Tuesday, July 24, 2012

Costa Rica

 The summer before my freshman year of high school I realized I had to make a change in my life. I had friends and went to church but something was missing, my faith was not my own-I had been going through the motions but my heart was not into it. Something finally clicked for me that summer and I thought to myself "people don't feel sorry for you when you are feeling sorry for yourself". It may sound dumb but it woke me up somehow. As a result I signed up for a mission trip to Kosova. I had never been out of the country before and I only kind of knew a couple of people that were signed up to go. This was beyond out of my comfort zone. Looking back I can't even remember what we were originally going to do there because a couple of meetings in my missions minister said the Kosova trip was off. They apparently had overbooked and no longer needed us where we would have been serving. Our team was disappointed but eager to learn of another opportunity that mysteriously presented itself. This would be a trip to Costa Rica to work alongside missionaries our church was supporting at the time, doing odd jobs they were not able to do themselves.
Our team was too big to stay with Rick and Debra, the missionaries, so we had to split up into smaller groups to stay with families from the church. I was excited to learn that I would be staying at their home. They were such genuine, selfless people and I looked forward to spending more time with them. The first night Rick and Debra gave us the rundown about what to expect, what we'd be doing that week, and gave us a tour of their house with the exception of their room which was off limits to us. As missionaries allowing multiple groups to stay with them throughout the year they needed a place that was just theirs.
I am sorry to say a lot of what we did that week is now a blur. I vaguely remember painting the church, spending time with the locals, seeing a volcano, walking through the rainforest, and learning how to salsa dance. These are not the things that stick out to me when I look back on that trip.
Like I said before, I was lucky enough to stay with Rick and Debra along with my missions minister Chris, another trip leader named Brad, and a couple of girls my age. The day we were scheduled to leave we were woken up by Rick screaming, "No Debra! Why God, why?" Still somewhat asleep and not realizing what was going on we stayed in our room until Brad ran in to pray with us. Still unsure about what had happened all I could think was, "Rick is hurt and needs help. Why are we not helping him?" Debra had died in her sleep and all we could do was pray for Rick. It was unreal. How could this amazing week we just spent with them end in such a tragic way? The rest of our team met us at the house and we waited around on the porch in disbelief about what we were experiencing. Our flight was later in the day so we tried to stay out of the way as Rick and Chris made arrangements. A couple of hours later Chris came to get us escorting us to Rick's room. There was something so personal about it. This was a room that none of us had been in and now we were invited to come in and stand around their bed as Rick held Debra one last time. Rick wanted us there, surrounding them to thank us for being there for him, for being his family.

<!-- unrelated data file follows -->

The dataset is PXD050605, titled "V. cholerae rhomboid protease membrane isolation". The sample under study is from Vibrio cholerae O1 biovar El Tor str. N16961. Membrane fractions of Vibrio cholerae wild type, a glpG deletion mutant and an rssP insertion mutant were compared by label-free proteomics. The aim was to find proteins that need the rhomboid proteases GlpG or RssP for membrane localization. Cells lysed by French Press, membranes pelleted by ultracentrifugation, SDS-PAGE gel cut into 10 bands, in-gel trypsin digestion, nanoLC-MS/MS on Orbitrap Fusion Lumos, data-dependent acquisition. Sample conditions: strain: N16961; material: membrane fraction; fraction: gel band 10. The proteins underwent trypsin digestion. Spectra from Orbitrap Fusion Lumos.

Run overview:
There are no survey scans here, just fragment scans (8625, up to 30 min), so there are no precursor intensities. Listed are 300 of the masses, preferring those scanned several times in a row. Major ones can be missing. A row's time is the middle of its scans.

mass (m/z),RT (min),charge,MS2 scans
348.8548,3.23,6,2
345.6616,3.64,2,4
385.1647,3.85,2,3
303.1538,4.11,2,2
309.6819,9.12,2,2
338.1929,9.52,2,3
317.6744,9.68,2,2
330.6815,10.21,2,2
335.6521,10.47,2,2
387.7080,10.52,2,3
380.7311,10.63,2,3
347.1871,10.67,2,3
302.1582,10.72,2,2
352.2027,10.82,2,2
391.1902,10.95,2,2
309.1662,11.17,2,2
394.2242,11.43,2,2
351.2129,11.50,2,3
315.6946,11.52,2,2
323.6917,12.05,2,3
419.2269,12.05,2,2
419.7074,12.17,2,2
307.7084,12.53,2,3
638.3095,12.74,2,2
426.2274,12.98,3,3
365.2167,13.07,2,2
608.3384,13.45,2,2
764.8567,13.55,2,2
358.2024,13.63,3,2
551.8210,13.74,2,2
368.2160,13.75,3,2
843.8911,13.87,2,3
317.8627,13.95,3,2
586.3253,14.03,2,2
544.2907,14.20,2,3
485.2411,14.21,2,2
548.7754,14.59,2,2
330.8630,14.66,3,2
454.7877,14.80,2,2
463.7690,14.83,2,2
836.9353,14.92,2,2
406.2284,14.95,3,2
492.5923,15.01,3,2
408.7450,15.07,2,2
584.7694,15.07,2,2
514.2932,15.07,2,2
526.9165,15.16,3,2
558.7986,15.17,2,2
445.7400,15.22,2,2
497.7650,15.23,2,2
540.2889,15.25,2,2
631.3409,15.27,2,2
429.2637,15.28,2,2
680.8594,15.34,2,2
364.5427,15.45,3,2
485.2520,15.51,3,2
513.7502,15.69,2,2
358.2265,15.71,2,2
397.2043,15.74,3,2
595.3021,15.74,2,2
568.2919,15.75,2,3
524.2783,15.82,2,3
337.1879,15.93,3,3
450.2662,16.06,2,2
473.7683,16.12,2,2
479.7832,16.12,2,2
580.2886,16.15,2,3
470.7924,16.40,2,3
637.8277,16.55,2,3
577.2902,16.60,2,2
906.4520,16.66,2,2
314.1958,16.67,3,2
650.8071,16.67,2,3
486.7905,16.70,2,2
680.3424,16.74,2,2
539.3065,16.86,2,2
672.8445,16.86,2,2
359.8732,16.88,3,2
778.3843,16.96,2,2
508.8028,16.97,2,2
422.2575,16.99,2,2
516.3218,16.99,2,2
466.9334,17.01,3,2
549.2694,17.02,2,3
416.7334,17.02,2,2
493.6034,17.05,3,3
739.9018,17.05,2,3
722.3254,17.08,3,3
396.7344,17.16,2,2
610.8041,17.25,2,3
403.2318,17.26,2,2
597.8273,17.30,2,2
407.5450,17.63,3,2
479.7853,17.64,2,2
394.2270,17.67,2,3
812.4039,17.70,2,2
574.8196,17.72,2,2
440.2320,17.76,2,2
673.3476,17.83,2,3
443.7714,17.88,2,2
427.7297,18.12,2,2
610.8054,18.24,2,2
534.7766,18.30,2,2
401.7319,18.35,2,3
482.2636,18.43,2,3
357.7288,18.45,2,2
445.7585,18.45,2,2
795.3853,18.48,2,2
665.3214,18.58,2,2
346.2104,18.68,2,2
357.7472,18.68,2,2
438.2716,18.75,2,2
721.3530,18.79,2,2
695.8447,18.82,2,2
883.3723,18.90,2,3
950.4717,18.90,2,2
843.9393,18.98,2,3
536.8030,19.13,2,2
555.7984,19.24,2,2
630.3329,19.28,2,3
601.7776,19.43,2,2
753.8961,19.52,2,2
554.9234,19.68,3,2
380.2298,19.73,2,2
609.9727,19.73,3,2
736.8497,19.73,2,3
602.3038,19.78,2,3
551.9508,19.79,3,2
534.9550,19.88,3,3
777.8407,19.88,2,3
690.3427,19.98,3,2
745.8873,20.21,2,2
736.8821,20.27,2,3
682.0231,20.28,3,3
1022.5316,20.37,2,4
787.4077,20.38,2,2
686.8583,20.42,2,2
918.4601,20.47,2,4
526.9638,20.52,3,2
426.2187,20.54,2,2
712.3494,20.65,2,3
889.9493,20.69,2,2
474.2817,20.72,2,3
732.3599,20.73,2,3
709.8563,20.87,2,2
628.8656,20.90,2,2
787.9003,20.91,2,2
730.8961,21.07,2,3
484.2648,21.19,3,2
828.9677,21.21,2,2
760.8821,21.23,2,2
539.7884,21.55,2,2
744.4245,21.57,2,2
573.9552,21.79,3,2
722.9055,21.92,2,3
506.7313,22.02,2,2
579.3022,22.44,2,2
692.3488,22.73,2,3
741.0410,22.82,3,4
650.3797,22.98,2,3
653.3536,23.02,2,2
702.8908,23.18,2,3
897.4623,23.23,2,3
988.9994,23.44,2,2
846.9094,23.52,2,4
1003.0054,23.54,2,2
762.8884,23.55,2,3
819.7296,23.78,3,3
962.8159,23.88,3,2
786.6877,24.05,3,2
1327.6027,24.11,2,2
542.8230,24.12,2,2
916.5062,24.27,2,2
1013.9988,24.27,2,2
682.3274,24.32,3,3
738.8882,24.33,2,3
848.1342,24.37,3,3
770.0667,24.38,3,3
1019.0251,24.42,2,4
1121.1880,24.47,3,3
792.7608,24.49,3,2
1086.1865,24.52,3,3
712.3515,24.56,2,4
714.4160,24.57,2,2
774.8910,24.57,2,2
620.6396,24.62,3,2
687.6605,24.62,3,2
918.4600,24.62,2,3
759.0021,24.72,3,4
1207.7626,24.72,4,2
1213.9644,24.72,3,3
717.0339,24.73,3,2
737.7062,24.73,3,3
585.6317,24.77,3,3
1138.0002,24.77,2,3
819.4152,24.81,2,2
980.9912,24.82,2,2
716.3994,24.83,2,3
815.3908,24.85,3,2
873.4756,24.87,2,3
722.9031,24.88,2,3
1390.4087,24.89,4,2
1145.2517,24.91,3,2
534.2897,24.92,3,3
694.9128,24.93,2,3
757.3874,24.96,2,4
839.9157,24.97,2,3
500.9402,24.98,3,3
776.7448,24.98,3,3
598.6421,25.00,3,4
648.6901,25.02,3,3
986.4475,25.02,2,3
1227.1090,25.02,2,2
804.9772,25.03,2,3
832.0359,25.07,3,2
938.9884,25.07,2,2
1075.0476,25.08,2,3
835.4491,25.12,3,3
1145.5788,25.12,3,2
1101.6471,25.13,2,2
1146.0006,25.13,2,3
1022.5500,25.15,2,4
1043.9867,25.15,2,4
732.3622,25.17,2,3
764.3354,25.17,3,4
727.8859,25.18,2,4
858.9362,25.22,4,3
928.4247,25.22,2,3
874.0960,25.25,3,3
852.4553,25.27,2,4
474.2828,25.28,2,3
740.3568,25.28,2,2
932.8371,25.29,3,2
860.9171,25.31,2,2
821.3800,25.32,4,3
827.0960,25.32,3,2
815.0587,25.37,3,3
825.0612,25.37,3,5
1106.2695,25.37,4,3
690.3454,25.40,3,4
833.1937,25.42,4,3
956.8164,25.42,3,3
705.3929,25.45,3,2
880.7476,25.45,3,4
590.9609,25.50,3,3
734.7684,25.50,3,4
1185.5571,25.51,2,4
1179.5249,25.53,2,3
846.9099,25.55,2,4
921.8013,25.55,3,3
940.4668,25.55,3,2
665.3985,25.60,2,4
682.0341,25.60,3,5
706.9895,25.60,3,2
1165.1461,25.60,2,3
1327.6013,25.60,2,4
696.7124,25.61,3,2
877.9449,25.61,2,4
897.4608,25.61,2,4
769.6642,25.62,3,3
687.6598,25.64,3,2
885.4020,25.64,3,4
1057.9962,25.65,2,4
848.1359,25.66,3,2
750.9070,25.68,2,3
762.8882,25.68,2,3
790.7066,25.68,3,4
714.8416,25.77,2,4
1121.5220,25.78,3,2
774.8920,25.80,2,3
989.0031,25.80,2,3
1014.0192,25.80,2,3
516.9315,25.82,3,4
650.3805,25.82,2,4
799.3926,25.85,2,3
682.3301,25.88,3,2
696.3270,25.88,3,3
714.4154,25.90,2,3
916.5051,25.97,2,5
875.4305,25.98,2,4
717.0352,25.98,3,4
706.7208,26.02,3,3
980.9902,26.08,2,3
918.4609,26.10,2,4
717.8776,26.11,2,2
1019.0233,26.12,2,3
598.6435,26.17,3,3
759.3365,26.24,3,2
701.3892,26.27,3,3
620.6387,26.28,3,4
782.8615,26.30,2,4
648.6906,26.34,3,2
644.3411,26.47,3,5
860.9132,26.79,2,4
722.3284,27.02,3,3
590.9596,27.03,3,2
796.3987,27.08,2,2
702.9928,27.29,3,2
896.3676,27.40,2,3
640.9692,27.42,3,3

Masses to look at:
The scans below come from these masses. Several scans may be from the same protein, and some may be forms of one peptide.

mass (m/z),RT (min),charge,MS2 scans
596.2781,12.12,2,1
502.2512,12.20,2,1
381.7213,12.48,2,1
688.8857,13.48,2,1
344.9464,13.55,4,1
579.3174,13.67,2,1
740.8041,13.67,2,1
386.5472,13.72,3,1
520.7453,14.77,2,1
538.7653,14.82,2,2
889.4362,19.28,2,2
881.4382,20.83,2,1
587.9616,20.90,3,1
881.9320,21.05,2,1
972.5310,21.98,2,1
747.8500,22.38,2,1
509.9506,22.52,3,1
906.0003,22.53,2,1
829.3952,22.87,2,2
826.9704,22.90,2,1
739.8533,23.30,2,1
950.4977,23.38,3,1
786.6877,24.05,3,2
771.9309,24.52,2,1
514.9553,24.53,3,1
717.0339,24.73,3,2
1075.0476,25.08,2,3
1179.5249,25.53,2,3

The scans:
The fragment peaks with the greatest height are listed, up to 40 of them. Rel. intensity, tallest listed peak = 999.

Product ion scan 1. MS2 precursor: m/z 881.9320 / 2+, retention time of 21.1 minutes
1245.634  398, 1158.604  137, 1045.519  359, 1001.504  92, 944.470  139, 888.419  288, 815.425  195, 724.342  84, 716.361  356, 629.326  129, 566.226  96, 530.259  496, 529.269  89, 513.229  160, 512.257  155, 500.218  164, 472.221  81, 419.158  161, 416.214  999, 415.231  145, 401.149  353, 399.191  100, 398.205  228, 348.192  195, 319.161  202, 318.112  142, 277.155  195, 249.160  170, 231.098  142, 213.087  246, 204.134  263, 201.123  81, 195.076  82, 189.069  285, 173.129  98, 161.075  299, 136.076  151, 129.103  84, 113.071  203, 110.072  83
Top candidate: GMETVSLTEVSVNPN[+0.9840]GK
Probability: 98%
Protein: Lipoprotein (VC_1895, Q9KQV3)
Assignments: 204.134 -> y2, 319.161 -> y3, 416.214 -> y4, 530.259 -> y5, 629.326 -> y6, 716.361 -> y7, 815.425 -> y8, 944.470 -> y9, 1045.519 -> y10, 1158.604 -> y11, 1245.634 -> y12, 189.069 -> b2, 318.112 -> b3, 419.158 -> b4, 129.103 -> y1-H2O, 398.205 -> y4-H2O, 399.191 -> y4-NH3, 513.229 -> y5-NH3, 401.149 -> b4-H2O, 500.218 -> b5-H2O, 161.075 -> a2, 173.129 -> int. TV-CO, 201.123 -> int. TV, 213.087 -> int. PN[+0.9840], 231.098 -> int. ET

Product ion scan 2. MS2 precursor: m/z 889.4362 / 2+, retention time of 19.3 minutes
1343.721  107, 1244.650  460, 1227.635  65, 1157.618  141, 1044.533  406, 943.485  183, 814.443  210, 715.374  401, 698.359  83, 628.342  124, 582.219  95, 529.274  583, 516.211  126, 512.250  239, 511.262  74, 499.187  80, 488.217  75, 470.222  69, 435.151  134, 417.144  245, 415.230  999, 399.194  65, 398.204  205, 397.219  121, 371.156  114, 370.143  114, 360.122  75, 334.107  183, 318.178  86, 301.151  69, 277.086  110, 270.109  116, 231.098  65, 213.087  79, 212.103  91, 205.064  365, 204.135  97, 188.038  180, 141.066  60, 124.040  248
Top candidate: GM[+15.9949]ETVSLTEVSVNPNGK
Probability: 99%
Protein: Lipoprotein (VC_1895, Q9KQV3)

I believe Debra was going to die that week whether we were there or not, but God worked it out so that Rick would not be alone. This trip, this amazing, life-altering experience opened my eyes to a God that cares about the details. A God that cares about his people. I just don't know how a person can experience something like that and think it was all just a coincidence. I fully believe we were meant to be there that week for something greater than what we did the days leading up to Debra's death.         

Tuesday, July 3, 2012

"The hardest job is the best job!"

Nothing you may read or learn from other parents about parenting can come close to preparing you for the real thing. Having a baby has really put things into perspective for me. I had all of these fantasies about what kind of mom I'd be but it wasn't until I actually became a mom that I realized that's just what they were, fantasies. Now I understand how a woman can go hours upon hours without bathing or eating. I've even had to put peeing on the back burner a couple of times...which I never thought I'd see as a luxury but it totally is! The first two weeks we had Harper at home were a little rough to say the least. I felt like a zombie. The 2 1/2-3hrs between feedings were just not cutting it. Do I try to rest, sterilize nipples, pump, clean the house, entertain guests, shower, check Facebook, take my medicine? It was not nearly enough time to do anything at all. 
 I have never experienced anything like this before and I don't regret it even the slightest bit. I am constantly in awe that my husband and I could create something so perfect. She has surpassed anything I ever imagined she would be with her sweet little face and growing personality. There is something so special about being a mom. Part of me feels bad for Joel because he didn't get to experience being pregnant and even now I see the bond I share with her that they just don't have. I secretly love it though. Sometimes I am the only one that can comfort her. Sometimes when I'm holding her over my shoulder to calm her she puts her head in my neck or even up to my face to be closer to me. I'm sure Joel will be her favorite soon enough but for now I'm going to take advantage of it.
All that to say it hasn't been picture perfect or anything like I expected and I'm tired a lot of the time but when I look at my daughter's face I am so thankful she's mine. God blessed us with something we will never deserve and I hope I never take it for granted.